“The key goal of Russian propaganda in the Czech Republic is to sow doubts into the minds of the people that democracy is the best system to organise a country, to build negative images of the European Union and Nato, and [to] discourage people from participation in the democratic processes.”
Tomáš Prouza — Czech government’s state secretary for European affairs
The Czech government fears Russian interference in the upcoming general election. A new specialized unit — The Centre Against Terrorism and Hybrid Threats — will report on ‘Fake News’.
Government officials suspect that Moscow is running 40 Czech-language websites presenting false stories, mostly about immigrants, in order to influence the next election, scheduled in October 2017. The new agency will of course pay close attention to the French and German elections.
First, let us point out that these officials (unlike US agencies) admit that there is no hard evidence of Moscow running these websites.
Secondly, one must be a bit carefull before labeling the stories about immigrants as “Fake news”. The 2015 BIS annual Report makes it clear that the massive immigration is causing a “clear and present danger” to the country.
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“Since the second quarter of 2014, Europe has been facing a large migration wave from the Middle East, Sub-Saharan Africa and Maghreb. In 2015, more than a million refugees arrived in Europe. Their arrival had a negative impact on public order and on security and administrative procedures both in countries along the main migration routes and in destination countries. The Czech Republic is located in a heavily transited area of Central Europe and is faced by the same migration threats as France, Belgium and Germany.”
Thirdly, the anticipated result of the election is NOT in favour of the current prime minister Bohuslav Sobotka‘s Social Democrats. ANO, the populist party led by the wealthy Euro-sceptic businessman, Andrej Babis, is widely considered the favourite to emerge as the biggest party. (Does that ring a bell?)
The Centre Against Terrorism and Hybrid Threats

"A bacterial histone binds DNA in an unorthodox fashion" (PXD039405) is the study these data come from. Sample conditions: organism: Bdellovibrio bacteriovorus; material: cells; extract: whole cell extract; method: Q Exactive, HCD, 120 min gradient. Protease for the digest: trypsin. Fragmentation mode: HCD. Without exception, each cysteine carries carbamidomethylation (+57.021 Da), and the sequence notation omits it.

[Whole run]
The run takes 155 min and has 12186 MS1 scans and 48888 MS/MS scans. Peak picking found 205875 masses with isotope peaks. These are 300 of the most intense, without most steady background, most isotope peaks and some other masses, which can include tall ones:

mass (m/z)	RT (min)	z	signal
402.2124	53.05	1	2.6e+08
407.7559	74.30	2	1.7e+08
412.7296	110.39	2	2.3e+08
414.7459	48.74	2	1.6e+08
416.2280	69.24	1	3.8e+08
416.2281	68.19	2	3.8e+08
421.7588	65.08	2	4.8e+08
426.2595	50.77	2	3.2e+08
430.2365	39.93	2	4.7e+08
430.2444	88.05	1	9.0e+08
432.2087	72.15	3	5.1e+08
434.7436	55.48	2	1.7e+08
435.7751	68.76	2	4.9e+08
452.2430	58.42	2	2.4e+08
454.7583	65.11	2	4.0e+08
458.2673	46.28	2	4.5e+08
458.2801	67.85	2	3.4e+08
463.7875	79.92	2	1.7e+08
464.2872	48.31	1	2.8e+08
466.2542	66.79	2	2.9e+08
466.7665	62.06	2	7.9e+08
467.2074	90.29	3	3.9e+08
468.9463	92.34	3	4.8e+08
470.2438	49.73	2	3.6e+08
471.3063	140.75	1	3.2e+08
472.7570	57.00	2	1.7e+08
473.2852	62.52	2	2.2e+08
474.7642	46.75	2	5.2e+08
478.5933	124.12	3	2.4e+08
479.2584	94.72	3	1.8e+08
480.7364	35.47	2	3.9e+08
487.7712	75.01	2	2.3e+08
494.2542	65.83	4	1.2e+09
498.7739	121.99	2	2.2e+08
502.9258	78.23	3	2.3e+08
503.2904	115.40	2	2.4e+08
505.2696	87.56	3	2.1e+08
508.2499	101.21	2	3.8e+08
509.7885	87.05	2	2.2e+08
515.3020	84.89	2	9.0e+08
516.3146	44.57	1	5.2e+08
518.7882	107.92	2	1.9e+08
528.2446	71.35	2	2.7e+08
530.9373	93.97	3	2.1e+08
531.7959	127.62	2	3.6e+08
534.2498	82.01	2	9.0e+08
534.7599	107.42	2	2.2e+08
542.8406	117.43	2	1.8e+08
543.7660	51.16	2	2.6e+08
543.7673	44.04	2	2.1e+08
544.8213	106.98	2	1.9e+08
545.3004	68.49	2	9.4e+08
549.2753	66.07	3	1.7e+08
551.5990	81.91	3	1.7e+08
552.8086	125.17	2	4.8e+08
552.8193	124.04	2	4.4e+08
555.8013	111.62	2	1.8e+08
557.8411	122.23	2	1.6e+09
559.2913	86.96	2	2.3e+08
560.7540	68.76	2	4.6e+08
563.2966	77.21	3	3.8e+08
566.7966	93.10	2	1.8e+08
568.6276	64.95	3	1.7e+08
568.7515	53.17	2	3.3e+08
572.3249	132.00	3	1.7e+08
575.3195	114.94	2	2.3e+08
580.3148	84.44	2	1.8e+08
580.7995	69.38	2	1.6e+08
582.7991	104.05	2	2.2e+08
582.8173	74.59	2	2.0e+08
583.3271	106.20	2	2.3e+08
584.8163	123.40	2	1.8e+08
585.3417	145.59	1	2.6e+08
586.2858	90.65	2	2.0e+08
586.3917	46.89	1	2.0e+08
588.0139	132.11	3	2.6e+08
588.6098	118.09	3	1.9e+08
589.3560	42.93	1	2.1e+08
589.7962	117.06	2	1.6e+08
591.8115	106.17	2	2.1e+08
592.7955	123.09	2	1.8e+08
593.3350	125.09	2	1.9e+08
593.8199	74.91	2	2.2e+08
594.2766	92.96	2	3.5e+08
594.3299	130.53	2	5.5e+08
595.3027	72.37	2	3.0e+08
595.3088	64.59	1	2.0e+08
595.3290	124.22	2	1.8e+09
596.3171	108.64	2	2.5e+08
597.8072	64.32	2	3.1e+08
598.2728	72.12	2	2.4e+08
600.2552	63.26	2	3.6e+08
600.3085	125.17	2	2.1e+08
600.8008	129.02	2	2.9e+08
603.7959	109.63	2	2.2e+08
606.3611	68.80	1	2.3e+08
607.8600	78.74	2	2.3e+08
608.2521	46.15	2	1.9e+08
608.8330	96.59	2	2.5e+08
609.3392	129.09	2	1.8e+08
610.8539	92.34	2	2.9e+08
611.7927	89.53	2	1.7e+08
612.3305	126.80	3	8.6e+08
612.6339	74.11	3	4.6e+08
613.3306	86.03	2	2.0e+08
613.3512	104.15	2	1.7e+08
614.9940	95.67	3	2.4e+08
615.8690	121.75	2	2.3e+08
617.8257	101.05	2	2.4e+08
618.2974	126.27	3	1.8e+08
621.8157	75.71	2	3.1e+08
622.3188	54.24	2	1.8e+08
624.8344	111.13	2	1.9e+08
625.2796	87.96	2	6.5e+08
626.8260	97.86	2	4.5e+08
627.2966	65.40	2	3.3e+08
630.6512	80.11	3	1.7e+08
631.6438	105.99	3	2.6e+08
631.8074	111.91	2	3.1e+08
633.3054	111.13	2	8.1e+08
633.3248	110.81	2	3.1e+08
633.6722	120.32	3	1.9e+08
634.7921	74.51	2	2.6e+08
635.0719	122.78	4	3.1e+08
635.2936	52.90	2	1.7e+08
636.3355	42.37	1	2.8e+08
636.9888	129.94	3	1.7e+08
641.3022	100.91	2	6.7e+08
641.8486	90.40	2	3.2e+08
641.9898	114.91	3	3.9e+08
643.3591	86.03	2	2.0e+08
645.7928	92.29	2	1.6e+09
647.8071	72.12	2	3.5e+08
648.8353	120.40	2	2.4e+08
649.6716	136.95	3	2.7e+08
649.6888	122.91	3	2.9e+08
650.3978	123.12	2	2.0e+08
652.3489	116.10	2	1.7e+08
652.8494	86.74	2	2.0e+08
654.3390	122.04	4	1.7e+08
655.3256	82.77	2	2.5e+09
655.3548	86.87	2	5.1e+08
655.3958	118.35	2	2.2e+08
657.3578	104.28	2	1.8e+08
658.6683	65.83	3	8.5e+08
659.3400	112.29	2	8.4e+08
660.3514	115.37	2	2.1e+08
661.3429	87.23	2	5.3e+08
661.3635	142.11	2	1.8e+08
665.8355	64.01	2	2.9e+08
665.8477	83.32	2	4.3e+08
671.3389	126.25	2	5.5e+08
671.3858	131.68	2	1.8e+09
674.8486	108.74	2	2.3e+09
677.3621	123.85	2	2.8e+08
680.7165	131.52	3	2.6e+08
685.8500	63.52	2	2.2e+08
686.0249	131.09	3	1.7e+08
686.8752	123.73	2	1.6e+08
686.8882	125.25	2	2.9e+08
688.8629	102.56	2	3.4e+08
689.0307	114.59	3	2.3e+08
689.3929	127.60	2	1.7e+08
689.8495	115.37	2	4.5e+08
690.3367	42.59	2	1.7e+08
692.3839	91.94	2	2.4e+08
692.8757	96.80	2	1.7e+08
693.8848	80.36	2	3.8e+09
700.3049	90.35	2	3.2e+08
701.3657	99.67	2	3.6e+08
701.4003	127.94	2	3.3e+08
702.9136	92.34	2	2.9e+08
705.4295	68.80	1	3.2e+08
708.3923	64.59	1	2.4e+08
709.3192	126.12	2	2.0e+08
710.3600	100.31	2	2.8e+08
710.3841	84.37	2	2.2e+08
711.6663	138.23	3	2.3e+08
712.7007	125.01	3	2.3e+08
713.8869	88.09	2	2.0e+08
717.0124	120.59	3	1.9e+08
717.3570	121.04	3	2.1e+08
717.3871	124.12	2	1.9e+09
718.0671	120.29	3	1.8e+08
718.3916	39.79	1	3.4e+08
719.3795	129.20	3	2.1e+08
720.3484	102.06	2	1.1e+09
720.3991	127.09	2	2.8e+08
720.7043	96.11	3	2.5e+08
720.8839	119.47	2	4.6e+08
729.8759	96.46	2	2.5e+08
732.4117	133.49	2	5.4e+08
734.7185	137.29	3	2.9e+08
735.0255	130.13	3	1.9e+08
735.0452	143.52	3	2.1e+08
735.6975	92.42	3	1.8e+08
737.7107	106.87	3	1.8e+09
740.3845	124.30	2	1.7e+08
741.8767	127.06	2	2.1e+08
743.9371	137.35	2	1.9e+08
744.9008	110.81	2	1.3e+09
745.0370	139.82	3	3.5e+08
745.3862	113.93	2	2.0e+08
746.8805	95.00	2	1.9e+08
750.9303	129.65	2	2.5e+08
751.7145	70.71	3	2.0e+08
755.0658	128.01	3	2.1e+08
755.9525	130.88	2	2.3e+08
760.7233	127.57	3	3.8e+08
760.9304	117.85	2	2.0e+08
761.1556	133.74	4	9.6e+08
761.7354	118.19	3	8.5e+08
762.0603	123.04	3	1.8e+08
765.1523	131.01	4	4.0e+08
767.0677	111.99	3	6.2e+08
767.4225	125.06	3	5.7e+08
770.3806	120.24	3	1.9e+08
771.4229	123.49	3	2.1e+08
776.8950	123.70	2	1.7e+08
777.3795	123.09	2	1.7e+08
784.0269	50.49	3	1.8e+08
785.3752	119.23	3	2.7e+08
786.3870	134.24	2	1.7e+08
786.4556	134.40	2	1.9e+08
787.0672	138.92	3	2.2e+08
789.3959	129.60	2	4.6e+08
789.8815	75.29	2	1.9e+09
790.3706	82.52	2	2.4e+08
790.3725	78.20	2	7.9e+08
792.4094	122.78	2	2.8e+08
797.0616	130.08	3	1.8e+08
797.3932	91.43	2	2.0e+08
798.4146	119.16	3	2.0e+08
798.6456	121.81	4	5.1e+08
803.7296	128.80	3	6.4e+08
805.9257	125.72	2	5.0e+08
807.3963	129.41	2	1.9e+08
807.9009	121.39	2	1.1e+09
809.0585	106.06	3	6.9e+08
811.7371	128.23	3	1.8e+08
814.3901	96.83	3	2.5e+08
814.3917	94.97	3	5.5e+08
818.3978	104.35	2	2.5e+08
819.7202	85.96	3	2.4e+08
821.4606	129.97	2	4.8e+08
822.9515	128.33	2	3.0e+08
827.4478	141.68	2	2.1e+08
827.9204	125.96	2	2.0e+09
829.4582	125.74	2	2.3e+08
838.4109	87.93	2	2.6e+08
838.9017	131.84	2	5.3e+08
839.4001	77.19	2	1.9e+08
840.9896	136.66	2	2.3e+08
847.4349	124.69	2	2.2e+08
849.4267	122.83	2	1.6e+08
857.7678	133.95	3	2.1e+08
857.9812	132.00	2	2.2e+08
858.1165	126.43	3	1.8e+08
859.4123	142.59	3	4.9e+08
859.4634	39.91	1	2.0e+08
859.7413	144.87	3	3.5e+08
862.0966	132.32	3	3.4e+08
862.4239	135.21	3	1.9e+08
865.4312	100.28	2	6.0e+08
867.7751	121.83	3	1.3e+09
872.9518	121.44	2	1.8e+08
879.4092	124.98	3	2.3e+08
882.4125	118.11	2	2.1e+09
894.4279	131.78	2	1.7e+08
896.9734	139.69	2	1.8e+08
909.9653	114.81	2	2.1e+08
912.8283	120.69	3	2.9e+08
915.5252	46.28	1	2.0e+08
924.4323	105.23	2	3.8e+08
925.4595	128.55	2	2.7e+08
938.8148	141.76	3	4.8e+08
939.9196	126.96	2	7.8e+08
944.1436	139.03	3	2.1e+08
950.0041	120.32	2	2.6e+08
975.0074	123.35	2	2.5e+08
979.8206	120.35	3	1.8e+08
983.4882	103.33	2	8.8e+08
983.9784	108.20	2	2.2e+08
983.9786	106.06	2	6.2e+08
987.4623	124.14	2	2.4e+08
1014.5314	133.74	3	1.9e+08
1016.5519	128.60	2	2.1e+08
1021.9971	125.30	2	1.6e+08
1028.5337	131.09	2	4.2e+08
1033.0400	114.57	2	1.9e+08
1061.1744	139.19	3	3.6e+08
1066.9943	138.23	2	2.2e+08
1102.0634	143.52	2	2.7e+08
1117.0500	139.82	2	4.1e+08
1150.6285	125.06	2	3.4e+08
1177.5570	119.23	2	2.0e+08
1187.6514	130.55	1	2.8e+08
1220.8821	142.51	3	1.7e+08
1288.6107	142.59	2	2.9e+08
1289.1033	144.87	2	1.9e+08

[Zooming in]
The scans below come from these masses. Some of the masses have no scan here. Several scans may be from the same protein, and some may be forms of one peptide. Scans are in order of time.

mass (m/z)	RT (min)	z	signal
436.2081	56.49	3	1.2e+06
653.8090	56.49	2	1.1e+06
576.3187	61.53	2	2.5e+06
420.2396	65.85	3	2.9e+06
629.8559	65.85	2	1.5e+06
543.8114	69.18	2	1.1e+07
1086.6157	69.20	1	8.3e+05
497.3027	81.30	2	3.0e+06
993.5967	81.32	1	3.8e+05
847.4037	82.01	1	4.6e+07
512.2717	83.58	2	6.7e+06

When? The unit will start operating on 1 January 2017.
What will the Centre do? It will essentially be a specialised analytical and communications unit. Given the competencies of the Ministry of the Interior, the Centre will monitor threats directly related to internal security, which implies a broad array of threats and potential incidents relative to terrorism, soft target attacks, security aspects of migration, extremism, public gatherings, violation of public order and different crimes, but also disinformation campaigns related to internal security.
Who are they? 20 full-time specialists. (The unit is part of the Interior Ministry.)
Where will they work? Prague. They will be based in the building that was used as an interrogation centre by the former communist regime’s secret police during the cold war, when the former Czechoslovakia was a close ally of the Soviet Union.
Why is it at the Ministry of the Interior? This is because questions pertaining to internal security, regardless of the methods and the context in which they occur, legally fall within the responsibility of the Ministry of the Interior. Therefore in legal terms, there is no difference between classical nation-wide threats (such as political terrorism) and threats that fall within the context of current hybrid campaigns (such as soft target terrorist attacks coupled with Islamist propaganda spread via social media).
Czech Republic to fight ‘fake news’ with specialist unit — The Guardian
Centre Against Terrorism and Hybrid Threats — Official Website